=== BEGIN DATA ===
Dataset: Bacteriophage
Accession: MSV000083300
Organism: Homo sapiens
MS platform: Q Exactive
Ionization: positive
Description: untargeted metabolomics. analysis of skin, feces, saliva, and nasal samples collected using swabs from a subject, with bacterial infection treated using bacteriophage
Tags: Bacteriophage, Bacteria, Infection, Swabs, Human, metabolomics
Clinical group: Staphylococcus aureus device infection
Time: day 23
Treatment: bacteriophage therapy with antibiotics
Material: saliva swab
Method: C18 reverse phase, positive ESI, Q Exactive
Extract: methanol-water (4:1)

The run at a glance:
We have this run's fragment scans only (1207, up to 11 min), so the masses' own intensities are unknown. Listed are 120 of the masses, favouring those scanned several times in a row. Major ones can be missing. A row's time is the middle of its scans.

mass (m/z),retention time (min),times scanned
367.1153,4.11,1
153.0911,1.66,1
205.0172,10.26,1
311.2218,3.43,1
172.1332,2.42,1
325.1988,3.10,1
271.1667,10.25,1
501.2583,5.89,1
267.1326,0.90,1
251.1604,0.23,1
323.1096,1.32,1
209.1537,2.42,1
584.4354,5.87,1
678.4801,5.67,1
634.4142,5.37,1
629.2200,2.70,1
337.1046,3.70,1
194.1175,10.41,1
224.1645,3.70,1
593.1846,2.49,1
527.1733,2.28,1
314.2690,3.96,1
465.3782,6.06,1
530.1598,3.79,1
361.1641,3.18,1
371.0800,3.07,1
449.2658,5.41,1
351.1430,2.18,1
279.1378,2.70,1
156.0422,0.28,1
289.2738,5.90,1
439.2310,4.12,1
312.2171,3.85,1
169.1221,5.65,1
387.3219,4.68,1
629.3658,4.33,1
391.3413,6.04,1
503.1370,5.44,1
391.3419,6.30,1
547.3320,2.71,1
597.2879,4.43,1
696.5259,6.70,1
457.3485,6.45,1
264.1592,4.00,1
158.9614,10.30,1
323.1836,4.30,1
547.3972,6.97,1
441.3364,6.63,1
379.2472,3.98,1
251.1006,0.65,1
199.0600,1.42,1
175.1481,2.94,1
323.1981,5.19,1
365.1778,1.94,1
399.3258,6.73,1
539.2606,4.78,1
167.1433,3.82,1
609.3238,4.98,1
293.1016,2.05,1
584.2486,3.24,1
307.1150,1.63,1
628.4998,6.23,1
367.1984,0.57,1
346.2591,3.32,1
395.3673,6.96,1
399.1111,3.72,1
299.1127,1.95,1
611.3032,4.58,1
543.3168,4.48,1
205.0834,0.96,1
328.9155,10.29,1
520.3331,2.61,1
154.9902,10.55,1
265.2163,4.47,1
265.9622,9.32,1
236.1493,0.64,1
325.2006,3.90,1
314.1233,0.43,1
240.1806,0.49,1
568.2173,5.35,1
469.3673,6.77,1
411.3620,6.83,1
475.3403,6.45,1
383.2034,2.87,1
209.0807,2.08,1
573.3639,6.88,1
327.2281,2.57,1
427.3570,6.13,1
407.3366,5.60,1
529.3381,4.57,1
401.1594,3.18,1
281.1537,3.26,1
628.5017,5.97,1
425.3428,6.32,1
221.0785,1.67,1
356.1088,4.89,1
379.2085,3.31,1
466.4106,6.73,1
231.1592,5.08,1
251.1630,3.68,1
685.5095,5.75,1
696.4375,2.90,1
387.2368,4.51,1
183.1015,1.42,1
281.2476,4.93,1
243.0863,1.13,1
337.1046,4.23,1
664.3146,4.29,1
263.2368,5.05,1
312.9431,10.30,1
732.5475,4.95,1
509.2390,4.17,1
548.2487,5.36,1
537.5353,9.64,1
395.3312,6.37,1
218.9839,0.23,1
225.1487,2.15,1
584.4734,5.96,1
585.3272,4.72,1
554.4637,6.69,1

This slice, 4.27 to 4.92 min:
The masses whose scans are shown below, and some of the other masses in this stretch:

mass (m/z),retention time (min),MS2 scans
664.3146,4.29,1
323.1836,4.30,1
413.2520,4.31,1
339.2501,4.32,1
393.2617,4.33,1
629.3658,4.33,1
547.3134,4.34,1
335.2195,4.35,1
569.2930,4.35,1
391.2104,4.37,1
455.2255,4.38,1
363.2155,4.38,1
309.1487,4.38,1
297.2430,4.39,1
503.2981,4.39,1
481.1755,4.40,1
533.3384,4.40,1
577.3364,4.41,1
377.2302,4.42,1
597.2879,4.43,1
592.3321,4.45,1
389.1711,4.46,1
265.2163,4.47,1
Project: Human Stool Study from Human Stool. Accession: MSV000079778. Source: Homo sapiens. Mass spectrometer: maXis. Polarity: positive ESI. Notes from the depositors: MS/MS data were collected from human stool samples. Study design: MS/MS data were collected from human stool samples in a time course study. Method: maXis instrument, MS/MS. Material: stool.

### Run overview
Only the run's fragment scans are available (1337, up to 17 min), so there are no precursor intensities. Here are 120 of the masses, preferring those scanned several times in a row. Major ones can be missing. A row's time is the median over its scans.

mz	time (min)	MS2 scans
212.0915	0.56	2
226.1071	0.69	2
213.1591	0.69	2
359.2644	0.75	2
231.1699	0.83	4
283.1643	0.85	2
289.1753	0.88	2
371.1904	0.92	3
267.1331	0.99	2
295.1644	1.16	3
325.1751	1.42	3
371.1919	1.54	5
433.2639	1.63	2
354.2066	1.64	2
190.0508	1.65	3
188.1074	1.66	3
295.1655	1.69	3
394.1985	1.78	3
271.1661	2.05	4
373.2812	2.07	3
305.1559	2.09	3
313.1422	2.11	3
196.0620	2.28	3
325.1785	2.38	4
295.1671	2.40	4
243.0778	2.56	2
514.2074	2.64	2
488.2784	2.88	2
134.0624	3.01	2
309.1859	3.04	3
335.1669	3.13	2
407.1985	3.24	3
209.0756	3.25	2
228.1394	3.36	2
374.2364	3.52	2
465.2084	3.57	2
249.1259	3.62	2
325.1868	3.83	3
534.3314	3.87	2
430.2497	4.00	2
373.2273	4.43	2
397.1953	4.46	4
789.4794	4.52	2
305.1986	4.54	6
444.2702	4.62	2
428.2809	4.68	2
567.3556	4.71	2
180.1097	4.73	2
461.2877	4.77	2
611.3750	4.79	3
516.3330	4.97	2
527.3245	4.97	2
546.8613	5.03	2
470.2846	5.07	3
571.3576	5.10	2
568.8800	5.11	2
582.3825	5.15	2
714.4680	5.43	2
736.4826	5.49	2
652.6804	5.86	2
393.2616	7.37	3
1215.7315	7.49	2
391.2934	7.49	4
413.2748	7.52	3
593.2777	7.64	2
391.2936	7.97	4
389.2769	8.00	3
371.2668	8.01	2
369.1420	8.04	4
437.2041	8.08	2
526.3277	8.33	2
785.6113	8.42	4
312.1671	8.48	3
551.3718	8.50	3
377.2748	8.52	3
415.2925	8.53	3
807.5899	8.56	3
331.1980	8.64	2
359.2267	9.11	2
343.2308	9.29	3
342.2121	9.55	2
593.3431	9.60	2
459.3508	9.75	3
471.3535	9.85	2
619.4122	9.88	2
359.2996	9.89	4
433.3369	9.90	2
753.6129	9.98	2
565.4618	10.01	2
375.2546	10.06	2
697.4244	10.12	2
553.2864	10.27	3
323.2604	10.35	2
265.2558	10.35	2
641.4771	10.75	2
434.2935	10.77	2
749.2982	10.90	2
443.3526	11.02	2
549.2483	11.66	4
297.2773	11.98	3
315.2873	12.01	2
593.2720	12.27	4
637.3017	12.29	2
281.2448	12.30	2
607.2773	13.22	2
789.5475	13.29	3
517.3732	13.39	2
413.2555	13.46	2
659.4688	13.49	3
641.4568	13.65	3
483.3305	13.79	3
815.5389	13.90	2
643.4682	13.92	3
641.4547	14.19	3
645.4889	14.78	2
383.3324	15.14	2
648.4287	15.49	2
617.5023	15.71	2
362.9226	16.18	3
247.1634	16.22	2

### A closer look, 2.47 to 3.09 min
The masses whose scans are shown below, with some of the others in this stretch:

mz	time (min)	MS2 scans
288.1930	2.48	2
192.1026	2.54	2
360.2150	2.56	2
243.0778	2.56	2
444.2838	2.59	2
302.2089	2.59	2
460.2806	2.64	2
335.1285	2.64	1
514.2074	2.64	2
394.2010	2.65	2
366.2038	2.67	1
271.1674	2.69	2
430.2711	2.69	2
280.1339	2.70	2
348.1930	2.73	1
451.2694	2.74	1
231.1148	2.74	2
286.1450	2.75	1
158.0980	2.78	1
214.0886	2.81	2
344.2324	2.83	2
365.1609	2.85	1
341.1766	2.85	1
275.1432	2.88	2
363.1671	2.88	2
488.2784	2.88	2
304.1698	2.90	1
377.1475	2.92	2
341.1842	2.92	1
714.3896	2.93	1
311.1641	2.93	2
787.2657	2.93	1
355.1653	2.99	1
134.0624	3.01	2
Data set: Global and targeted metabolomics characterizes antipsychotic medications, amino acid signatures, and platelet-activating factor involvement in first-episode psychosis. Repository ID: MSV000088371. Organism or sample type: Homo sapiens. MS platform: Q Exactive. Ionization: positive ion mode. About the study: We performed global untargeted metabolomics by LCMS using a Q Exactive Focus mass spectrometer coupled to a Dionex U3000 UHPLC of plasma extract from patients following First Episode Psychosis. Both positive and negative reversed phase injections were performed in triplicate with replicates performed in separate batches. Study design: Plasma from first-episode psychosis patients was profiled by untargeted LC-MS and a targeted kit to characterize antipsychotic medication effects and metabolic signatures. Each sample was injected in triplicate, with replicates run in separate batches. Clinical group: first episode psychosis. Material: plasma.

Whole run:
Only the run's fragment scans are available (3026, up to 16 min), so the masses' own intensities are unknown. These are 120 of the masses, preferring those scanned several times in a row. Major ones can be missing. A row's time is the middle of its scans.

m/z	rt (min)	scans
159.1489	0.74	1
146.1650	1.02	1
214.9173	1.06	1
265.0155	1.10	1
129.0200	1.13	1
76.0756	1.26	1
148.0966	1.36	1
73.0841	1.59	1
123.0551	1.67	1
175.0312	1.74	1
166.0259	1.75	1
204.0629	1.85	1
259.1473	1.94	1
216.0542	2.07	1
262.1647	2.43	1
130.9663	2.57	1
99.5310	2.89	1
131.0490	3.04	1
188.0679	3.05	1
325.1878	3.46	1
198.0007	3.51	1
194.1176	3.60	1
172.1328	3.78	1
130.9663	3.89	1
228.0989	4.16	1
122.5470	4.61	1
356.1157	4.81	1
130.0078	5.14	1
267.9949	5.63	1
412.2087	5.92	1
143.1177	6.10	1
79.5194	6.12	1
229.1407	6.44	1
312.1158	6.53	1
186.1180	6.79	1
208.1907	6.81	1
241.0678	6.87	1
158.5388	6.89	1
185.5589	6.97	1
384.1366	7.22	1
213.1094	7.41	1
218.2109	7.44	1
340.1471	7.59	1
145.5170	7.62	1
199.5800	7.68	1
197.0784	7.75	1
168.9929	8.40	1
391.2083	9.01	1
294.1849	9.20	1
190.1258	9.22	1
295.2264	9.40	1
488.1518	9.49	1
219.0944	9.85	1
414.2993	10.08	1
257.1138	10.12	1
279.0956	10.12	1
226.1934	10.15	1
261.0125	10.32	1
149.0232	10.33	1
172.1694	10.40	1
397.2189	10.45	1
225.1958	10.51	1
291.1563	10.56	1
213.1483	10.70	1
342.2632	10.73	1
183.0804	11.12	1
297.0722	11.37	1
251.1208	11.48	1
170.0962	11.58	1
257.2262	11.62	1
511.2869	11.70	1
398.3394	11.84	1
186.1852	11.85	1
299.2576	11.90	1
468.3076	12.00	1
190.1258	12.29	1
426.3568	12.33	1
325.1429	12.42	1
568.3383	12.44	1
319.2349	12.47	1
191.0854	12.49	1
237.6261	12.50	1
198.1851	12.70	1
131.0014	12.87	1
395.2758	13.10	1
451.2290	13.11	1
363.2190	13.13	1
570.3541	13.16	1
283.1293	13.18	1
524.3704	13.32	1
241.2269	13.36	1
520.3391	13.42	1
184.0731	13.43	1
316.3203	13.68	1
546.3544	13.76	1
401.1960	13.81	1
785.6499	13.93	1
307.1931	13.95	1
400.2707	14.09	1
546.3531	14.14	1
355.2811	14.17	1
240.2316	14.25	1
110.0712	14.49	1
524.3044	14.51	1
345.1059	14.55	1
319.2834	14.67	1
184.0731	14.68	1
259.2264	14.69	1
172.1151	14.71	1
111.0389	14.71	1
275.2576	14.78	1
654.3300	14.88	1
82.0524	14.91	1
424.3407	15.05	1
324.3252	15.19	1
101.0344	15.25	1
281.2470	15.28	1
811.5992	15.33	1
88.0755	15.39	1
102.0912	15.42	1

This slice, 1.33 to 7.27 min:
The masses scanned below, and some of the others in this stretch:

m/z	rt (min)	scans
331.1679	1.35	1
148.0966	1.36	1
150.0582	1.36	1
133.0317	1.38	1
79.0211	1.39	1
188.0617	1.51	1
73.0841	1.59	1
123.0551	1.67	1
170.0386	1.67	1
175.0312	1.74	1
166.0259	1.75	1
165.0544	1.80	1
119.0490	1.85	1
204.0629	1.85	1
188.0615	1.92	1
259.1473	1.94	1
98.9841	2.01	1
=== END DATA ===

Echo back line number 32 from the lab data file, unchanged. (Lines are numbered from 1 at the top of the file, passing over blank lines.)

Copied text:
629.2200,2.70,1